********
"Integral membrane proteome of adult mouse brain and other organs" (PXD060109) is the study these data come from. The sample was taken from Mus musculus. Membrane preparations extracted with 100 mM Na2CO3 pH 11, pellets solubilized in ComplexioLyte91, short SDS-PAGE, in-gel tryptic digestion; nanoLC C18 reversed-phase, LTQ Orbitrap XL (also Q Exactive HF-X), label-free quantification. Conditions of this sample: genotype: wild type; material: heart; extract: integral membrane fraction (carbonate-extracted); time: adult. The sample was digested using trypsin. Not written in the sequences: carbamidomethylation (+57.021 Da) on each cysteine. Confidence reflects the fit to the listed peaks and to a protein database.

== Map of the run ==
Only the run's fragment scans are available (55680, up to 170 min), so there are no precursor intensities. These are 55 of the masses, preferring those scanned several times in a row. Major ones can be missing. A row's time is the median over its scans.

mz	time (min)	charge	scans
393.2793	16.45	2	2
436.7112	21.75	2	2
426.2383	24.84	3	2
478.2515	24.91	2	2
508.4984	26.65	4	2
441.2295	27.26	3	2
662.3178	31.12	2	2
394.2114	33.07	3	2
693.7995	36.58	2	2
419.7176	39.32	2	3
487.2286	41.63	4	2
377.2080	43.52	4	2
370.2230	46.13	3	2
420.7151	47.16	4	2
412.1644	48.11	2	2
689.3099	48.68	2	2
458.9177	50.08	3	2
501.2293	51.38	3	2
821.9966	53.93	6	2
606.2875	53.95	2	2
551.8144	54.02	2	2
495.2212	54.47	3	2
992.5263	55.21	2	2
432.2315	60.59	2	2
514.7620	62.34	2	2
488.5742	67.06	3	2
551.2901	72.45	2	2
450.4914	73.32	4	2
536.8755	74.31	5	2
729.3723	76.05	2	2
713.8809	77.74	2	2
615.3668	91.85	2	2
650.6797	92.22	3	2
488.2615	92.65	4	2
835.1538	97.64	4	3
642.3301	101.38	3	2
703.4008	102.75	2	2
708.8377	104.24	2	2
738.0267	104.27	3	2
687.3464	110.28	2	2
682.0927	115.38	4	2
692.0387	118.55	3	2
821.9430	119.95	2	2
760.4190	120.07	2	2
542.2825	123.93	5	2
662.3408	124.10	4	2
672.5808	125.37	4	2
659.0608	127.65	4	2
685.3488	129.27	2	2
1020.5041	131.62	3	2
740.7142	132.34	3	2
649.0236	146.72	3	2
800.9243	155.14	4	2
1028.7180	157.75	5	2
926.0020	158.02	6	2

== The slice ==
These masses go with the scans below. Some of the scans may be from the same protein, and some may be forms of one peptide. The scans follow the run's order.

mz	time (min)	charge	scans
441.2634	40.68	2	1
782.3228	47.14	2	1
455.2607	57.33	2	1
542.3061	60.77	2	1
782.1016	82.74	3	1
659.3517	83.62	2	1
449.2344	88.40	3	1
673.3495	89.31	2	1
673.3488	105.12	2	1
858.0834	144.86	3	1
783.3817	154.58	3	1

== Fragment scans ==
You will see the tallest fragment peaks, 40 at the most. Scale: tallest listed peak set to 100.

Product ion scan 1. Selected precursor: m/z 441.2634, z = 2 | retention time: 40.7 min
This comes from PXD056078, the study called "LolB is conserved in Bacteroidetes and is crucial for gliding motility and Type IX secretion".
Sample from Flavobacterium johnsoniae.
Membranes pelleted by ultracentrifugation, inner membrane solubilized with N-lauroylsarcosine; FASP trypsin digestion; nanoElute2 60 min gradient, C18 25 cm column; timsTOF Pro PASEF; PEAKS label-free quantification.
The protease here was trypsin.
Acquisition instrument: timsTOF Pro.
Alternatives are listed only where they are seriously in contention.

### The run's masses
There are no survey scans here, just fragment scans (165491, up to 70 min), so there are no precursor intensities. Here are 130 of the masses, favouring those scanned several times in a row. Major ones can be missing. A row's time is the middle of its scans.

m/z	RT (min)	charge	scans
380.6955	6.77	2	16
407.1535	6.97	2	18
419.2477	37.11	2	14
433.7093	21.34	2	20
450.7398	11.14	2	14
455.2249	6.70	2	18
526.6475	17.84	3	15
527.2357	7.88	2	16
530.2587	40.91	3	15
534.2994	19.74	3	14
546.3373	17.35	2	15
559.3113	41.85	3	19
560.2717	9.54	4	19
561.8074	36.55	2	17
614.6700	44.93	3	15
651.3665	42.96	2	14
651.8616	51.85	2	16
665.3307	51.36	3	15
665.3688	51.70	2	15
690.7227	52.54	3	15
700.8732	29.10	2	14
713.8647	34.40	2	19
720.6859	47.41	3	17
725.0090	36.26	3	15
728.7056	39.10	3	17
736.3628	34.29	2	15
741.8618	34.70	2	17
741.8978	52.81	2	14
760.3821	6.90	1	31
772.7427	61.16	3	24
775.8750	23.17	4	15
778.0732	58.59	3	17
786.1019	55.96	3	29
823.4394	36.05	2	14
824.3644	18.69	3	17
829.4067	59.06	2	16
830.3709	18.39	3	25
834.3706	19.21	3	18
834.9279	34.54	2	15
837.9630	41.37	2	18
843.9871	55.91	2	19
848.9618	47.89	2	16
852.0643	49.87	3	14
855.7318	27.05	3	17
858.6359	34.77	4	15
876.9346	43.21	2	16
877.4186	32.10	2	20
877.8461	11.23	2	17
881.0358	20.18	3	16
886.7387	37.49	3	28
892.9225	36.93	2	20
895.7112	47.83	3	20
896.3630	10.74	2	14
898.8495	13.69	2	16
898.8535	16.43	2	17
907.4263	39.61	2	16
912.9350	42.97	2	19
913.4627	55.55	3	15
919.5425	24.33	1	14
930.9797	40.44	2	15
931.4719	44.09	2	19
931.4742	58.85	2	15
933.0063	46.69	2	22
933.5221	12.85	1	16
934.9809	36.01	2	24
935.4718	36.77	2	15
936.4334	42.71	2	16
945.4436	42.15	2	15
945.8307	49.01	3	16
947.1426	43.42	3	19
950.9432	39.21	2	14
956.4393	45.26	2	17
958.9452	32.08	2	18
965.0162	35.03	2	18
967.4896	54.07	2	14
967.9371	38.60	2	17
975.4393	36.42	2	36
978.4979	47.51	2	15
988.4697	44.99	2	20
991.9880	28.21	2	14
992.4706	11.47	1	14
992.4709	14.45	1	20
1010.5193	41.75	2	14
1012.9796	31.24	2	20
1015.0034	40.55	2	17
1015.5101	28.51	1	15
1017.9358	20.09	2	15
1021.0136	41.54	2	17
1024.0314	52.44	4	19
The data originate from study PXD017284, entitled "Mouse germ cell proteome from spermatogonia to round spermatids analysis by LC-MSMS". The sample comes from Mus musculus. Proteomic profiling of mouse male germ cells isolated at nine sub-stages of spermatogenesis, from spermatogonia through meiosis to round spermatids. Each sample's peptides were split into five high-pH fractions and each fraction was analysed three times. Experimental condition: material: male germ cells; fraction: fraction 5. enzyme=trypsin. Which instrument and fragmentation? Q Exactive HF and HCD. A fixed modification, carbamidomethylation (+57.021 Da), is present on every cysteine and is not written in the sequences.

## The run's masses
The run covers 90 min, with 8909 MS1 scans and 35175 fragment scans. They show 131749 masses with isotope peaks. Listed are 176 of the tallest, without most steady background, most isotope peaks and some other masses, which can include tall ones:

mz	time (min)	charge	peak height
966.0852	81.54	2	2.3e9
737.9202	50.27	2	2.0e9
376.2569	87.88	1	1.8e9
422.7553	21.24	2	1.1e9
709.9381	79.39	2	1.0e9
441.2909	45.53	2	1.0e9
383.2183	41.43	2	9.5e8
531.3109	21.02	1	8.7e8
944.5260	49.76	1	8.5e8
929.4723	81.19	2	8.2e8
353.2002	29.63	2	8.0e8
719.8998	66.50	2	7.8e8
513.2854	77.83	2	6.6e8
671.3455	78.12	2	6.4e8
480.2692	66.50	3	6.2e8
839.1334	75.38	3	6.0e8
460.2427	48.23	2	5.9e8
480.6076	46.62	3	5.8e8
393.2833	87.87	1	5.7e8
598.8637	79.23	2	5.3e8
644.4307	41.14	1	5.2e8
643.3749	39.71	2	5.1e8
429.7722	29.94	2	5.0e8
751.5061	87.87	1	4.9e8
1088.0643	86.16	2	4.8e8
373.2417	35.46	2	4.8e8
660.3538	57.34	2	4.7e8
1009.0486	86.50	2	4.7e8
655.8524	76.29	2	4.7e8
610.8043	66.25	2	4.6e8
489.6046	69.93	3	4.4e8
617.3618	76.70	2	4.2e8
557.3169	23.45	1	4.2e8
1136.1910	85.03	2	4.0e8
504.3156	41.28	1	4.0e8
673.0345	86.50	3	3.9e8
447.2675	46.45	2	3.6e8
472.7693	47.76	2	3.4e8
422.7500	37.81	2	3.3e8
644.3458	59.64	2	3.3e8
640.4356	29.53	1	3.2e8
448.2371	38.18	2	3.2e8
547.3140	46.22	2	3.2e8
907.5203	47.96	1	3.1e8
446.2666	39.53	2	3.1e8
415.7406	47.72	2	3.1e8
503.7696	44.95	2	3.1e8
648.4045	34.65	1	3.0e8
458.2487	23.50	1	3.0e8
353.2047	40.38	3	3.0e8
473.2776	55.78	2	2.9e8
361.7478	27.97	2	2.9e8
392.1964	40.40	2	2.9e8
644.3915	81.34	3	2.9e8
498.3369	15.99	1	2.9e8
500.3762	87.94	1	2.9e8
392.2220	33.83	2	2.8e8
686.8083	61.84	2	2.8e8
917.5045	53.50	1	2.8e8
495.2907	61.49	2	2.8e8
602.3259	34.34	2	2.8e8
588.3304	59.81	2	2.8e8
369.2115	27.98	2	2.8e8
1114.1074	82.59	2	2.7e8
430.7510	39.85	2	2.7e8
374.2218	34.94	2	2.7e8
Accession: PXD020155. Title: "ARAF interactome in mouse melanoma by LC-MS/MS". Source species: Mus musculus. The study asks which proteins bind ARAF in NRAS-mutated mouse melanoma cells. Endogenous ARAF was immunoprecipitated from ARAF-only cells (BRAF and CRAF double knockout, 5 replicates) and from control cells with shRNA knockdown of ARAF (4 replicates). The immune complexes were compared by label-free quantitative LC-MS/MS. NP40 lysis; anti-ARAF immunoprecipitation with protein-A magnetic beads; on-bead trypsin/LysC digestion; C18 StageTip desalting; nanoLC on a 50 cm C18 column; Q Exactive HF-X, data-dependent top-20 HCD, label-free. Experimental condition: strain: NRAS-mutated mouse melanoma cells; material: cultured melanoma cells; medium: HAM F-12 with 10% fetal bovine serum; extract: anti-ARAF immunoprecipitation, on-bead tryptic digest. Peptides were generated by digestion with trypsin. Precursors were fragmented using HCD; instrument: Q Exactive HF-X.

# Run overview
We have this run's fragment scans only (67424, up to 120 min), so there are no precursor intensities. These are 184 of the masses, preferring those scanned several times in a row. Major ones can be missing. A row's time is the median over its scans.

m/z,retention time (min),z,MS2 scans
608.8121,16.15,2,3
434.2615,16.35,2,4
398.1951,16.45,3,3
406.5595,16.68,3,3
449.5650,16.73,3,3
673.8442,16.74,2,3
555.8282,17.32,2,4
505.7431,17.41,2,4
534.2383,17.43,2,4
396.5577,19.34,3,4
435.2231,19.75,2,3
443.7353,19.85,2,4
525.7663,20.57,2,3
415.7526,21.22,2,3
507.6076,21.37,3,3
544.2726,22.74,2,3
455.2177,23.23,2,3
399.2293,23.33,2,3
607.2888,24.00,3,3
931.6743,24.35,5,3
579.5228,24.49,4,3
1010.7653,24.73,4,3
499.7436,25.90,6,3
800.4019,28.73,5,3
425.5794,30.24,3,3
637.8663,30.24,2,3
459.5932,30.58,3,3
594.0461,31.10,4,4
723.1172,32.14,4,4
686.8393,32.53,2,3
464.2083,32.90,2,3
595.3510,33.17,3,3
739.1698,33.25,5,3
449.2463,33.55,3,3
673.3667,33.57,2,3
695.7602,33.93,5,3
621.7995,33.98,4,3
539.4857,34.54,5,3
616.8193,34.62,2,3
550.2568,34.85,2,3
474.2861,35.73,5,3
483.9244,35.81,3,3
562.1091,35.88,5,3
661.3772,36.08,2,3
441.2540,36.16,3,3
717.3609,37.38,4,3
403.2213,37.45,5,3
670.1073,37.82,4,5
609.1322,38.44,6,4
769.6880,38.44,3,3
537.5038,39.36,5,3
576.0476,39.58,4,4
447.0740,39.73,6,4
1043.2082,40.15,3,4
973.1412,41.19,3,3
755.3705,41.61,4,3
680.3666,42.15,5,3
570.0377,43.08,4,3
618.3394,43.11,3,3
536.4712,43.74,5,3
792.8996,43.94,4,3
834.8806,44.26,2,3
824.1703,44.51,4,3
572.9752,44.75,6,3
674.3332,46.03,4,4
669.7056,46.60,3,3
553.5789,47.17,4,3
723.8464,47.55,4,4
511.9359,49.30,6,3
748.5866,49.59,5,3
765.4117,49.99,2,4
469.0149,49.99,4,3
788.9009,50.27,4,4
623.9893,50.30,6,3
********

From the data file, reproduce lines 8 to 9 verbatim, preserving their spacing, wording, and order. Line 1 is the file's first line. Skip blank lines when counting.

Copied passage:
478.2515	24.91	2	2
508.4984	26.65	4	2